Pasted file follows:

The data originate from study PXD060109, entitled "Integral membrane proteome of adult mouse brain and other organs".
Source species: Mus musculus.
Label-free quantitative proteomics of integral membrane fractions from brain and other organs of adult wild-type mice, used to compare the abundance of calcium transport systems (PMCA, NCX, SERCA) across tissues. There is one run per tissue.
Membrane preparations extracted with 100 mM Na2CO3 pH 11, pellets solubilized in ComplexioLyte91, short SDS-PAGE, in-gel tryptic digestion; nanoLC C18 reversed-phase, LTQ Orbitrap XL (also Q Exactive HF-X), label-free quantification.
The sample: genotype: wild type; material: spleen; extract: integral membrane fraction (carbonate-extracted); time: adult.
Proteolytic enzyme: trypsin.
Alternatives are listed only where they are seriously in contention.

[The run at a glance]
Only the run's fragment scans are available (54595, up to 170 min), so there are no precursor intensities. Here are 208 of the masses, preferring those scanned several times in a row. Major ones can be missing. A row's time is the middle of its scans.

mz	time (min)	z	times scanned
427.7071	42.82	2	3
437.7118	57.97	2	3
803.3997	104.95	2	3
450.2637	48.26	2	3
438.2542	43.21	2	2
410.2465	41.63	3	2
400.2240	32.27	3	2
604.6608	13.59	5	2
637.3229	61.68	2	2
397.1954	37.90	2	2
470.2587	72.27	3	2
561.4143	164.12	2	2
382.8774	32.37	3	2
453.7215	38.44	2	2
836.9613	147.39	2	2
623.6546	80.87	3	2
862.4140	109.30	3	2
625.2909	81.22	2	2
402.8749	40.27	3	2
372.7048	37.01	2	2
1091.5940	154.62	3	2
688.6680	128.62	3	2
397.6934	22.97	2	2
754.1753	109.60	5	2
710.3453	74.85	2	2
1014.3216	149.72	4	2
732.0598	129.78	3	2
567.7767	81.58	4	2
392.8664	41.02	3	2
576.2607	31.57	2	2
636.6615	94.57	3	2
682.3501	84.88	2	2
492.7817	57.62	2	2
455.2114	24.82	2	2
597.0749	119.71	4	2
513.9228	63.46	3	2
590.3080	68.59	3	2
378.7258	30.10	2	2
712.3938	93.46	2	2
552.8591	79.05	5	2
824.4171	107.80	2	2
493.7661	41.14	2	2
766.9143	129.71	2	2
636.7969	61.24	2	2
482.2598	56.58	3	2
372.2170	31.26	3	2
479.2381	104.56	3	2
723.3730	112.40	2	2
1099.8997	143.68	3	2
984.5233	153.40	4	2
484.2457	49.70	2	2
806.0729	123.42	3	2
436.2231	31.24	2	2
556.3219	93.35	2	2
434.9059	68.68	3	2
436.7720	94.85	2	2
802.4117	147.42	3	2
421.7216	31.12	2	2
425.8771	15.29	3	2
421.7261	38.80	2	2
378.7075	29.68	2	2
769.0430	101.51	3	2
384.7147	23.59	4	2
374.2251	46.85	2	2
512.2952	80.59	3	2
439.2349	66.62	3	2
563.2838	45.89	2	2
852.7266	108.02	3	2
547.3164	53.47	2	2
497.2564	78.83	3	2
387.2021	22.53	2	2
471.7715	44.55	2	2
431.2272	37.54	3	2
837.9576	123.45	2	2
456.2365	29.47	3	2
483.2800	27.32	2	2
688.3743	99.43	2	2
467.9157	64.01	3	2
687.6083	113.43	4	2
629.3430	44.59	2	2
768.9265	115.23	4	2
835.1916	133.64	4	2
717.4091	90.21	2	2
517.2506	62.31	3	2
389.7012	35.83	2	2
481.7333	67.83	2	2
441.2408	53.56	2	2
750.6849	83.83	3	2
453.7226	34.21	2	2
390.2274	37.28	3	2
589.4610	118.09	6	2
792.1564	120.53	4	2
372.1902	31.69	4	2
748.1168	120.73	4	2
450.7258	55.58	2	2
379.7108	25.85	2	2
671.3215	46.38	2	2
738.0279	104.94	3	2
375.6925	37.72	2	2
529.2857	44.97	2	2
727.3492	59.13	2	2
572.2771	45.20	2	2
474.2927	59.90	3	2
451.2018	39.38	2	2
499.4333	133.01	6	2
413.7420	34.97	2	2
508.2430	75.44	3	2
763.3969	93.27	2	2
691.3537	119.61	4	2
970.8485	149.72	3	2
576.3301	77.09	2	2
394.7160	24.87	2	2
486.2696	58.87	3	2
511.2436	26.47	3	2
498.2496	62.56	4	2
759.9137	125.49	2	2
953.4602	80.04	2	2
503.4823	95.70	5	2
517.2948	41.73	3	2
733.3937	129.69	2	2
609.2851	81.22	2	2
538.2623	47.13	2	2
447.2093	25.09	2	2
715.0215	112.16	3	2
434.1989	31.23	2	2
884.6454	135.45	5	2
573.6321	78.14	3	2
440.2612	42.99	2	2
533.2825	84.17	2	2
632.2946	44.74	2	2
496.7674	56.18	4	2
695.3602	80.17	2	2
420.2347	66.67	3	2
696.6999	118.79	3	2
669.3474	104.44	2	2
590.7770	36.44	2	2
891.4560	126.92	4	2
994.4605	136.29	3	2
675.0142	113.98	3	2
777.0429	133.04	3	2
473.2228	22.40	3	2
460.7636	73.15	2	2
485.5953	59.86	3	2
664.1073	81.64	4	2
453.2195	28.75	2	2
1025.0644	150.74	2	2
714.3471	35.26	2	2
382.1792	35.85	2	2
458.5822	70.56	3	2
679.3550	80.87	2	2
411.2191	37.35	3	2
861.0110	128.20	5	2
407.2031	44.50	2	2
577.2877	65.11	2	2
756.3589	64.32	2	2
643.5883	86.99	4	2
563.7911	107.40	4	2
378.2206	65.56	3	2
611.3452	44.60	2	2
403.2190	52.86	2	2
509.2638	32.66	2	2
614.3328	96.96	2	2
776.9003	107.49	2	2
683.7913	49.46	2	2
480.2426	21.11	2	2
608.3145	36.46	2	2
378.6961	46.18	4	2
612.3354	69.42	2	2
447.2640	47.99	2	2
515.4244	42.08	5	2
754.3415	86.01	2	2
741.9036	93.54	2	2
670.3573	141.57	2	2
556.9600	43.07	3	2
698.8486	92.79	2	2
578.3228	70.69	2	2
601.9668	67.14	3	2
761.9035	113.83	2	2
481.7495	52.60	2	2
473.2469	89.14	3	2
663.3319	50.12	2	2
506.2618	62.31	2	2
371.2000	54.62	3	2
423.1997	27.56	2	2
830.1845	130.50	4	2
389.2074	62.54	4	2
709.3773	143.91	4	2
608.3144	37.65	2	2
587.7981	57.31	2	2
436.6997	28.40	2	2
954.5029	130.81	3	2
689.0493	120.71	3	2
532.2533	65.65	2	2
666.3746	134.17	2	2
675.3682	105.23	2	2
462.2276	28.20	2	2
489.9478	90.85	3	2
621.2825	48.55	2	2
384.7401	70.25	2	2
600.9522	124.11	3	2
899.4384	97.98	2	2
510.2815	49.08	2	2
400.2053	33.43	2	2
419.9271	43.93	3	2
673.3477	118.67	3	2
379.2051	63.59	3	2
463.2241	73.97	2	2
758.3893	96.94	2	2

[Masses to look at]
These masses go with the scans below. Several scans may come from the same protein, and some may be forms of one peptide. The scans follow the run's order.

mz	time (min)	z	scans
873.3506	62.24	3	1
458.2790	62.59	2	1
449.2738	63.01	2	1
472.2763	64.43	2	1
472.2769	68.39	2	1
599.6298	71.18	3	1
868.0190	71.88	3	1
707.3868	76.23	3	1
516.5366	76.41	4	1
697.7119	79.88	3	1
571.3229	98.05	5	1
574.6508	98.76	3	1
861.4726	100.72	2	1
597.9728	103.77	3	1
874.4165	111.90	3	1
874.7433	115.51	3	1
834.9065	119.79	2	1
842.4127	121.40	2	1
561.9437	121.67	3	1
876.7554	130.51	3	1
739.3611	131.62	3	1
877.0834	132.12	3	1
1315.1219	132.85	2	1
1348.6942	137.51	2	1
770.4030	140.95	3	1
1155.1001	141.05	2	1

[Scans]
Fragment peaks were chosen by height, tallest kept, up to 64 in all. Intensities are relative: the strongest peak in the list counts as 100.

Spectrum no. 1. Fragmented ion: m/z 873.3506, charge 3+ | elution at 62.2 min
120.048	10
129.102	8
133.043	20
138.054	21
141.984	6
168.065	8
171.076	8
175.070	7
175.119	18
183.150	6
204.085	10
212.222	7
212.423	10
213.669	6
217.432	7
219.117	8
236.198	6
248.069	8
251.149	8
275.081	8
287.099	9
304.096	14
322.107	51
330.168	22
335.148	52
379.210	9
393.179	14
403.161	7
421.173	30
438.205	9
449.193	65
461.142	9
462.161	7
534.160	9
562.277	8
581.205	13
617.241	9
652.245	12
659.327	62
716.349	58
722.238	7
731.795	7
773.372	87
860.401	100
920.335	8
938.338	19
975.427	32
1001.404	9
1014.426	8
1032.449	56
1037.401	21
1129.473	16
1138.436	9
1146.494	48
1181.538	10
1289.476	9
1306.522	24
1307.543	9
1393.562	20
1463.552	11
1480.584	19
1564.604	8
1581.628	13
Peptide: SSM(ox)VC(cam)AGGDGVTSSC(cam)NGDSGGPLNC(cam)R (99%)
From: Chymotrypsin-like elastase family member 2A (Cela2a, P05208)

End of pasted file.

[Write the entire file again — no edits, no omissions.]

The data originate from study PXD060109, entitled "Integral membrane proteome of adult mouse brain and other organs".
Source species: Mus musculus.
Label-free quantitative proteomics of integral membrane fractions from brain and other organs of adult wild-type mice, used to compare the abundance of calcium transport systems (PMCA, NCX, SERCA) across tissues. There is one run per tissue.
Membrane preparations extracted with 100 mM Na2CO3 pH 11, pellets solubilized in ComplexioLyte91, short SDS-PAGE, in-gel tryptic digestion; nanoLC C18 reversed-phase, LTQ Orbitrap XL (also Q Exactive HF-X), label-free quantification.
The sample: genotype: wild type; material: spleen; extract: integral membrane fraction (carbonate-extracted); time: adult.
Proteolytic enzyme: trypsin.
Alternatives are listed only where they are seriously in contention.

[The run at a glance]
Only the run's fragment scans are available (54595, up to 170 min), so there are no precursor intensities. Here are 208 of the masses, preferring those scanned several times in a row. Major ones can be missing. A row's time is the middle of its scans.

mz	time (min)	z	times scanned
427.7071	42.82	2	3
437.7118	57.97	2	3
803.3997	104.95	2	3
450.2637	48.26	2	3
438.2542	43.21	2	2
410.2465	41.63	3	2
400.2240	32.27	3	2
604.6608	13.59	5	2
637.3229	61.68	2	2
397.1954	37.90	2	2
470.2587	72.27	3	2
561.4143	164.12	2	2
382.8774	32.37	3	2
453.7215	38.44	2	2
836.9613	147.39	2	2
623.6546	80.87	3	2
862.4140	109.30	3	2
625.2909	81.22	2	2
402.8749	40.27	3	2
372.7048	37.01	2	2
1091.5940	154.62	3	2
688.6680	128.62	3	2
397.6934	22.97	2	2
754.1753	109.60	5	2
710.3453	74.85	2	2
1014.3216	149.72	4	2
732.0598	129.78	3	2
567.7767	81.58	4	2
392.8664	41.02	3	2
576.2607	31.57	2	2
636.6615	94.57	3	2
682.3501	84.88	2	2
492.7817	57.62	2	2
455.2114	24.82	2	2
597.0749	119.71	4	2
513.9228	63.46	3	2
590.3080	68.59	3	2
378.7258	30.10	2	2
712.3938	93.46	2	2
552.8591	79.05	5	2
824.4171	107.80	2	2
493.7661	41.14	2	2
766.9143	129.71	2	2
636.7969	61.24	2	2
482.2598	56.58	3	2
372.2170	31.26	3	2
479.2381	104.56	3	2
723.3730	112.40	2	2
1099.8997	143.68	3	2
984.5233	153.40	4	2
484.2457	49.70	2	2
806.0729	123.42	3	2
436.2231	31.24	2	2
556.3219	93.35	2	2
434.9059	68.68	3	2
436.7720	94.85	2	2
802.4117	147.42	3	2
421.7216	31.12	2	2
425.8771	15.29	3	2
421.7261	38.80	2	2
378.7075	29.68	2	2
769.0430	101.51	3	2
384.7147	23.59	4	2
374.2251	46.85	2	2
512.2952	80.59	3	2
439.2349	66.62	3	2
563.2838	45.89	2	2
852.7266	108.02	3	2
547.3164	53.47	2	2
497.2564	78.83	3	2
387.2021	22.53	2	2
471.7715	44.55	2	2
431.2272	37.54	3	2
837.9576	123.45	2	2
456.2365	29.47	3	2
483.2800	27.32	2	2
688.3743	99.43	2	2
467.9157	64.01	3	2
687.6083	113.43	4	2
629.3430	44.59	2	2
768.9265	115.23	4	2
835.1916	133.64	4	2
717.4091	90.21	2	2
517.2506	62.31	3	2
389.7012	35.83	2	2
481.7333	67.83	2	2
441.2408	53.56	2	2
750.6849	83.83	3	2
453.7226	34.21	2	2
390.2274	37.28	3	2
589.4610	118.09	6	2
792.1564	120.53	4	2
372.1902	31.69	4	2
748.1168	120.73	4	2
450.7258	55.58	2	2
379.7108	25.85	2	2
671.3215	46.38	2	2
738.0279	104.94	3	2
375.6925	37.72	2	2
529.2857	44.97	2	2
727.3492	59.13	2	2
572.2771	45.20	2	2
474.2927	59.90	3	2
451.2018	39.38	2	2
499.4333	133.01	6	2
413.7420	34.97	2	2
508.2430	75.44	3	2
763.3969	93.27	2	2
691.3537	119.61	4	2
970.8485	149.72	3	2
576.3301	77.09	2	2
394.7160	24.87	2	2
486.2696	58.87	3	2
511.2436	26.47	3	2
498.2496	62.56	4	2
759.9137	125.49	2	2
953.4602	80.04	2	2
503.4823	95.70	5	2
517.2948	41.73	3	2
733.3937	129.69	2	2
609.2851	81.22	2	2
538.2623	47.13	2	2
447.2093	25.09	2	2
715.0215	112.16	3	2
434.1989	31.23	2	2
884.6454	135.45	5	2
573.6321	78.14	3	2
440.2612	42.99	2	2
533.2825	84.17	2	2
632.2946	44.74	2	2
496.7674	56.18	4	2
695.3602	80.17	2	2
420.2347	66.67	3	2
696.6999	118.79	3	2
669.3474	104.44	2	2
590.7770	36.44	2	2
891.4560	126.92	4	2
994.4605	136.29	3	2
675.0142	113.98	3	2
777.0429	133.04	3	2
473.2228	22.40	3	2
460.7636	73.15	2	2
485.5953	59.86	3	2
664.1073	81.64	4	2
453.2195	28.75	2	2
1025.0644	150.74	2	2
714.3471	35.26	2	2
382.1792	35.85	2	2
458.5822	70.56	3	2
679.3550	80.87	2	2
411.2191	37.35	3	2
861.0110	128.20	5	2
407.2031	44.50	2	2
577.2877	65.11	2	2
756.3589	64.32	2	2
643.5883	86.99	4	2
563.7911	107.40	4	2
378.2206	65.56	3	2
611.3452	44.60	2	2
403.2190	52.86	2	2
509.2638	32.66	2	2
614.3328	96.96	2	2
776.9003	107.49	2	2
683.7913	49.46	2	2
480.2426	21.11	2	2
608.3145	36.46	2	2
378.6961	46.18	4	2
612.3354	69.42	2	2
447.2640	47.99	2	2
515.4244	42.08	5	2
754.3415	86.01	2	2
741.9036	93.54	2	2
670.3573	141.57	2	2
556.9600	43.07	3	2
698.8486	92.79	2	2
578.3228	70.69	2	2
601.9668	67.14	3	2
761.9035	113.83	2	2
481.7495	52.60	2	2
473.2469	89.14	3	2
663.3319	50.12	2	2
506.2618	62.31	2	2
371.2000	54.62	3	2
423.1997	27.56	2	2
830.1845	130.50	4	2
389.2074	62.54	4	2
709.3773	143.91	4	2
608.3144	37.65	2	2
587.7981	57.31	2	2
436.6997	28.40	2	2
954.5029	130.81	3	2
689.0493	120.71	3	2
532.2533	65.65	2	2
666.3746	134.17	2	2
675.3682	105.23	2	2
462.2276	28.20	2	2
489.9478	90.85	3	2
621.2825	48.55	2	2
384.7401	70.25	2	2
600.9522	124.11	3	2
899.4384	97.98	2	2
510.2815	49.08	2	2
400.2053	33.43	2	2
419.9271	43.93	3	2
673.3477	118.67	3	2
379.2051	63.59	3	2
463.2241	73.97	2	2
758.3893	96.94	2	2

[Masses to look at]
These masses go with the scans below. Several scans may come from the same protein, and some may be forms of one peptide. The scans follow the run's order.

mz	time (min)	z	scans
873.3506	62.24	3	1
458.2790	62.59	2	1
449.2738	63.01	2	1
472.2763	64.43	2	1
472.2769	68.39	2	1
599.6298	71.18	3	1
868.0190	71.88	3	1
707.3868	76.23	3	1
516.5366	76.41	4	1
697.7119	79.88	3	1
571.3229	98.05	5	1
574.6508	98.76	3	1
861.4726	100.72	2	1
597.9728	103.77	3	1
874.4165	111.90	3	1
874.7433	115.51	3	1
834.9065	119.79	2	1
842.4127	121.40	2	1
561.9437	121.67	3	1
876.7554	130.51	3	1
739.3611	131.62	3	1
877.0834	132.12	3	1
1315.1219	132.85	2	1
1348.6942	137.51	2	1
770.4030	140.95	3	1
1155.1001	141.05	2	1

[Scans]
Fragment peaks were chosen by height, tallest kept, up to 64 in all. Intensities are relative: the strongest peak in the list counts as 100.

Spectrum no. 1. Fragmented ion: m/z 873.3506, charge 3+ | elution at 62.2 min
120.048	10
129.102	8
133.043	20
138.054	21
141.984	6
168.065	8
171.076	8
175.070	7
175.119	18
183.150	6
204.085	10
212.222	7
212.423	10
213.669	6
217.432	7
219.117	8
236.198	6
248.069	8
251.149	8
275.081	8
287.099	9
304.096	14
322.107	51
330.168	22
335.148	52
379.210	9
393.179	14
403.161	7
421.173	30
438.205	9
449.193	65
461.142	9
462.161	7
534.160	9
562.277	8
581.205	13
617.241	9
652.245	12
659.327	62
716.349	58
722.238	7
731.795	7
773.372	87
860.401	100
920.335	8
938.338	19
975.427	32
1001.404	9
1014.426	8
1032.449	56
1037.401	21
1129.473	16
1138.436	9
1146.494	48
1181.538	10
1289.476	9
1306.522	24
1307.543	9
1393.562	20
1463.552	11
1480.584	19
1564.604	8
1581.628	13
Peptide: SSM(ox)VC(cam)AGGDGVTSSC(cam)NGDSGGPLNC(cam)R (99%)
From: Chymotrypsin-like elastase family member 2A (Cela2a, P05208)